Entries tagged with “Anne Dick”.


I originally wrote most of this posting as a book review for the July 28 Point Reyes Light where I was editor and publisher for 27 years before retiring 10 years ago.

Anne and the Twentieth Century is the surprisingly appropriate title of newly published memoirs by Anne R. Dick of Point Reyes Station.

Anne at 89 is an impressive woman. She runs a bed-and-breakfast inn, Seven Gray Foxes, and has published seven books of poetry and reminiscences in the past six years.

West Marin residents have also known the author as the proprietor of a successful jewelry-making business in Point Reyes Station, Anne R. Dick Jewelry. That would seem to be a straightforward name although, as Anne recalls with a laugh, one customer wrote it as “Antarctic Jew.”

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Longtime residents in West Marin may also remember the girls’ horse-vaulting team that she organized in 1967. (Horse vaulting is often described as gymnastics on horseback.)

With Anne as coach, the Point Reyes Vaulters in 1976 won the National C Team Championship in Malibu. The following year they won the National B Team Championship, and the year after that the National A Team Championship.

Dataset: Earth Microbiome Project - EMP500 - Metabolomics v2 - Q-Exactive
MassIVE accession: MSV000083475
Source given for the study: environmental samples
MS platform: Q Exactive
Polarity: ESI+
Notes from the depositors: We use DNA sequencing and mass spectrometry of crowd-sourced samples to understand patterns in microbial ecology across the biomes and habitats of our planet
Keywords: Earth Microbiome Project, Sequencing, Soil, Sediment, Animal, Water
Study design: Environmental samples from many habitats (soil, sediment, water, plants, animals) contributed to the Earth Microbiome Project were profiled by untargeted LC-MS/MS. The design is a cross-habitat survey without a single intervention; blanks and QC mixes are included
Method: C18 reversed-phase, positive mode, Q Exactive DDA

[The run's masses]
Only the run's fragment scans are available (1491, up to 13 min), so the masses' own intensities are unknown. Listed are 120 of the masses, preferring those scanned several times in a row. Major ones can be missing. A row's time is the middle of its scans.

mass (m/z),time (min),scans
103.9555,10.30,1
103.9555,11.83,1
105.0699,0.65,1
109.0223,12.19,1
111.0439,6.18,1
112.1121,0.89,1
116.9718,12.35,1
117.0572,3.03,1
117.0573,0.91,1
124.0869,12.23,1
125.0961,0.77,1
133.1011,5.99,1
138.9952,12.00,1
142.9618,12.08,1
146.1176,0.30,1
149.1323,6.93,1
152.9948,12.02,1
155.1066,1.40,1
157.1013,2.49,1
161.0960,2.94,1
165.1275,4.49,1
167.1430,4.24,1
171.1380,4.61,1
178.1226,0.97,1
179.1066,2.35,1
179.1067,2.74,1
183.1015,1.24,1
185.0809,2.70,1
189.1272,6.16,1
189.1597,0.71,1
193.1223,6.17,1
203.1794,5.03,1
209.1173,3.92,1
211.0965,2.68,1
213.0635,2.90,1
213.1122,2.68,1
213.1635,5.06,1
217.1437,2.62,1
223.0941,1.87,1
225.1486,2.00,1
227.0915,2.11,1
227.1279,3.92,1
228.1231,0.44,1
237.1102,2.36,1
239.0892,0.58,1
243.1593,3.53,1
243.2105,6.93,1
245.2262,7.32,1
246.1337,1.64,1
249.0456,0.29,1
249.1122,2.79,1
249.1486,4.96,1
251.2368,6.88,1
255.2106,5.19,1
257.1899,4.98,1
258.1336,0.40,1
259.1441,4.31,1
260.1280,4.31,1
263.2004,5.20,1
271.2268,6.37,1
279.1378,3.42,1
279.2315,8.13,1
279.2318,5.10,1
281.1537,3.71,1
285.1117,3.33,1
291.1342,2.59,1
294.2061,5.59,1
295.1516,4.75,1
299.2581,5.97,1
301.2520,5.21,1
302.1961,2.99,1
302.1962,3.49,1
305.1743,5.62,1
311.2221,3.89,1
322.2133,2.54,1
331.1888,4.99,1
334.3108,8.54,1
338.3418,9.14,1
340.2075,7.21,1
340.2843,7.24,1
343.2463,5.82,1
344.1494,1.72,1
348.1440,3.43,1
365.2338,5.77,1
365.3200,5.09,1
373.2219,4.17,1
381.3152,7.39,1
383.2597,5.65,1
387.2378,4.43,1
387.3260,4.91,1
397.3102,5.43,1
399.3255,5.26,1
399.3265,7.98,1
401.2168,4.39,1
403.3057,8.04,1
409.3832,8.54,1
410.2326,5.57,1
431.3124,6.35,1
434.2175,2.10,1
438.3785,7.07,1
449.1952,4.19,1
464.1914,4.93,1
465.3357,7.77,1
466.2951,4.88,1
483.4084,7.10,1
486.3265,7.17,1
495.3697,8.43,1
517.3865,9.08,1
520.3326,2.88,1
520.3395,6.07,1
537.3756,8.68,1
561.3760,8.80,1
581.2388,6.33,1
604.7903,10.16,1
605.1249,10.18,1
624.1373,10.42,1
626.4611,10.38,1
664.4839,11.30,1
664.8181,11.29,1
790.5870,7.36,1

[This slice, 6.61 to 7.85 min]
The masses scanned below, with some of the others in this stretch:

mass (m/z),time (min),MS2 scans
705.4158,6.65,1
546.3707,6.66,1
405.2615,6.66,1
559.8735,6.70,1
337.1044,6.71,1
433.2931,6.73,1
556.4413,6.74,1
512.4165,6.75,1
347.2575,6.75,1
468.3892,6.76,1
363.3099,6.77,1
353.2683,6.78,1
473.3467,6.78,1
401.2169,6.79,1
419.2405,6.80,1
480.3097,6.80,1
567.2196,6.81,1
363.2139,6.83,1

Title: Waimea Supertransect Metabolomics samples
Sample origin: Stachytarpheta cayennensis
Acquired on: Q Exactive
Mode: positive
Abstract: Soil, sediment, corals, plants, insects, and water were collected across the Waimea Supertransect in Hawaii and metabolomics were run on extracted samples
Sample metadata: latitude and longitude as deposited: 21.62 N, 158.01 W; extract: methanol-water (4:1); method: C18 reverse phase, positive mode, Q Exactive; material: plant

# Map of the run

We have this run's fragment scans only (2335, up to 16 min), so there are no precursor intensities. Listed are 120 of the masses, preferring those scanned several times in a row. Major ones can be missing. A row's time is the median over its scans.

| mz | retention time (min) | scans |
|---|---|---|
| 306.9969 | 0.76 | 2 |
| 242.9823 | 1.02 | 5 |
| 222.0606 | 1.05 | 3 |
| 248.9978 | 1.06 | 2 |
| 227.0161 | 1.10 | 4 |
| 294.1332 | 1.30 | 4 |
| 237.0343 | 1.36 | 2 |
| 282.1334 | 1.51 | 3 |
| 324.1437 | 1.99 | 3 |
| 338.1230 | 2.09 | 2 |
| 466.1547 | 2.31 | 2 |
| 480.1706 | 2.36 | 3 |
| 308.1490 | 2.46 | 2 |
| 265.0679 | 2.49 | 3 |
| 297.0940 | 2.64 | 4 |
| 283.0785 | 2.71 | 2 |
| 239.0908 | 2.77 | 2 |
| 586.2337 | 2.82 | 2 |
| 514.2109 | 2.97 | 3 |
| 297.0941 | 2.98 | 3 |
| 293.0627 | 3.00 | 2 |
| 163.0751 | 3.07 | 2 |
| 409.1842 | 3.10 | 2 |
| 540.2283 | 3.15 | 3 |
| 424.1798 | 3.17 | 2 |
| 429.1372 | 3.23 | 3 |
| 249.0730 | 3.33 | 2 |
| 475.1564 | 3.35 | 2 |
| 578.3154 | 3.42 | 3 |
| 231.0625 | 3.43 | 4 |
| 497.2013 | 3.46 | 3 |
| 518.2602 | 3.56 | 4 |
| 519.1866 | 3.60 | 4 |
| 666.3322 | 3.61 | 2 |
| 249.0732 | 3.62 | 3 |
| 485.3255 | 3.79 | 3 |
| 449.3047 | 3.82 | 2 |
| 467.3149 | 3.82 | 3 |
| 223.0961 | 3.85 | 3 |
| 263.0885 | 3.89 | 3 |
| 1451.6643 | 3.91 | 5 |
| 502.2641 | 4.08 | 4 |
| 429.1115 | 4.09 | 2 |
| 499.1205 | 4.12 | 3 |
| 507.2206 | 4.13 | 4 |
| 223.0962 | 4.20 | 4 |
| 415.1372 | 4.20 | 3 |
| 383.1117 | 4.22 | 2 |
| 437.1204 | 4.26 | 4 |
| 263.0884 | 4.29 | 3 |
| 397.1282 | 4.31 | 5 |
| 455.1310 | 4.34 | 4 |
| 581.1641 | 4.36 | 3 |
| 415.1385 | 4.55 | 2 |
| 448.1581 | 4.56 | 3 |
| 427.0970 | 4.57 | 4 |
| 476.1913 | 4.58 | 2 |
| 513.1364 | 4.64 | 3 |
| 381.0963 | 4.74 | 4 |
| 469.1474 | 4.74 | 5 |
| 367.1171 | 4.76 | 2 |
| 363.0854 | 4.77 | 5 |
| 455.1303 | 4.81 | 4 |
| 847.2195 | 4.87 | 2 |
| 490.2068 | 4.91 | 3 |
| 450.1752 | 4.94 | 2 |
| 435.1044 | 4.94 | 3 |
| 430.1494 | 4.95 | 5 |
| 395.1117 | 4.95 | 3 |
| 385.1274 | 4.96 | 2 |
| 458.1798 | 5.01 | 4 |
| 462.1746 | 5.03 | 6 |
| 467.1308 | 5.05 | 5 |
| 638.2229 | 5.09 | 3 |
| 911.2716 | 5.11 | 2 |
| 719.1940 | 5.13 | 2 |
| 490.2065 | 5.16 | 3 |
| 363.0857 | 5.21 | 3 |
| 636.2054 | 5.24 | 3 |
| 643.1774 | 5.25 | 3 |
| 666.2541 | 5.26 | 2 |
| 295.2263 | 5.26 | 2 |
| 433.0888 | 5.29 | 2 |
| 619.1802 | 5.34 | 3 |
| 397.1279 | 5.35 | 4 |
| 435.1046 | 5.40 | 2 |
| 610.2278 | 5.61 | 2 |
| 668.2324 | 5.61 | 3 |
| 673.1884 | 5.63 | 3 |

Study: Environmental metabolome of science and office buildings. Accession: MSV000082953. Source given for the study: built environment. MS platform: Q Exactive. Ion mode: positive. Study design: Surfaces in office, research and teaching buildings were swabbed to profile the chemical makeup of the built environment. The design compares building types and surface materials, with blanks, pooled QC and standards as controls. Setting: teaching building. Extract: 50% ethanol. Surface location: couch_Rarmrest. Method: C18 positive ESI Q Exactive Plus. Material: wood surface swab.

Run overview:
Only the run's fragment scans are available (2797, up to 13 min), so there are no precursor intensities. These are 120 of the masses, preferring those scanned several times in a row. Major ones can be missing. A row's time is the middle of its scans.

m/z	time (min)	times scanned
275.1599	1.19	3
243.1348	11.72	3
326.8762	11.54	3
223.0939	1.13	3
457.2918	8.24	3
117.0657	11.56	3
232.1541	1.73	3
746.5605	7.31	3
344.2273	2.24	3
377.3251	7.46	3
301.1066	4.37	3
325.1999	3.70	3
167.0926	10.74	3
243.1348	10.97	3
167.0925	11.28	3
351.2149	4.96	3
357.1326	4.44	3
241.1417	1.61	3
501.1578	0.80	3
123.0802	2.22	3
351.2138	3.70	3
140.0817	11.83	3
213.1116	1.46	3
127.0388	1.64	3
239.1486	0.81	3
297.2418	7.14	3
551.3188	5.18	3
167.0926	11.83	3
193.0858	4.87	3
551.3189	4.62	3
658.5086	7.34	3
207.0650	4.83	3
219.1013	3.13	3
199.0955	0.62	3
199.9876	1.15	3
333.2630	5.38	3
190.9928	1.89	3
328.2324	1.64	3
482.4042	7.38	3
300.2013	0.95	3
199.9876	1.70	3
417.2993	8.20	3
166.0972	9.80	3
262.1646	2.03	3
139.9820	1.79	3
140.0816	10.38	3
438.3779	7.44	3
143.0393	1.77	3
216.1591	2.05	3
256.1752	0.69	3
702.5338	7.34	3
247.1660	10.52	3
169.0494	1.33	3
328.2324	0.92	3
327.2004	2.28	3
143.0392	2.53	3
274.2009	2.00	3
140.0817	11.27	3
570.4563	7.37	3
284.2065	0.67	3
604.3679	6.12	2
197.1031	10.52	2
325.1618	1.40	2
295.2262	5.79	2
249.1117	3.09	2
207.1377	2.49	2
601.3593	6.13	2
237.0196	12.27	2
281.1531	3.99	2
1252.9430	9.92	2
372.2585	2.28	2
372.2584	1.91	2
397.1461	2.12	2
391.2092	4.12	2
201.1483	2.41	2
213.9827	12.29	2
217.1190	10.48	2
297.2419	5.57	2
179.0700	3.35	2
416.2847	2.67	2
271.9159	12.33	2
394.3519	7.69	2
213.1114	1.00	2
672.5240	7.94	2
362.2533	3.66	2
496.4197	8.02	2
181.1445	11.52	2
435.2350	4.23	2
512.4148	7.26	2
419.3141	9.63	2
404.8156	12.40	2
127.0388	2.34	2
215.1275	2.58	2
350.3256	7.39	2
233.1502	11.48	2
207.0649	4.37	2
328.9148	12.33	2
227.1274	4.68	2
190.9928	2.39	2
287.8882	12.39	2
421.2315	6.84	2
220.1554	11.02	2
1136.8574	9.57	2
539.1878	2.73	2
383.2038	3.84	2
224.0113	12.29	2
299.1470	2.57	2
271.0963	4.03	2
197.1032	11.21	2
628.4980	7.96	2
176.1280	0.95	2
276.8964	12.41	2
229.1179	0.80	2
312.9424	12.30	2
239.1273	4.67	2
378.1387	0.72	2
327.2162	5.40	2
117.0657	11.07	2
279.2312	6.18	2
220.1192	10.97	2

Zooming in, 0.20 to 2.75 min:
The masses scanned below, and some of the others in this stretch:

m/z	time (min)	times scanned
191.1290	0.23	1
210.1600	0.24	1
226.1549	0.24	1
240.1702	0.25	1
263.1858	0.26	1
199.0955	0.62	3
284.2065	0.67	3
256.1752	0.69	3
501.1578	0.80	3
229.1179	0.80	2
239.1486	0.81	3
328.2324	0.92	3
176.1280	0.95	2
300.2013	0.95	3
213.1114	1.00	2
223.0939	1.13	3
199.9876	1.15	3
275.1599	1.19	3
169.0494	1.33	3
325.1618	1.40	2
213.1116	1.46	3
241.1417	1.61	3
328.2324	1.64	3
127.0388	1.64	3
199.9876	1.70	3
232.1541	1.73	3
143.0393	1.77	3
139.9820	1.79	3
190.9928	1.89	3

The book is called Anne and the Twentieth Century because in telling stories about herself and her family, she uses as backdrops contemporaneous news events throughout the century.

These range from the Great Depression (“Mom served one vegetarian meal a week to save money”) to World War II and the rise of Hitler, the bombing of Pearl Harbor, the death of President Roosevelt, and the atomic bomb.

Periodically Anne gives her own pithy assessment of political, cultural, and military affairs. Adding further color is the book’s taking note of songs and movies that were popular when events occurred.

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Anne and Phillip K. Dick at their home in Point Reyes Station in 1958, a year before their marriage.

Anne’s second husband (1959-68), with whom she had one daughter, Laura, was science fiction writer Philip K. Dick, who gained international recognition for his books, 11 of which were turned into Hollywood movies.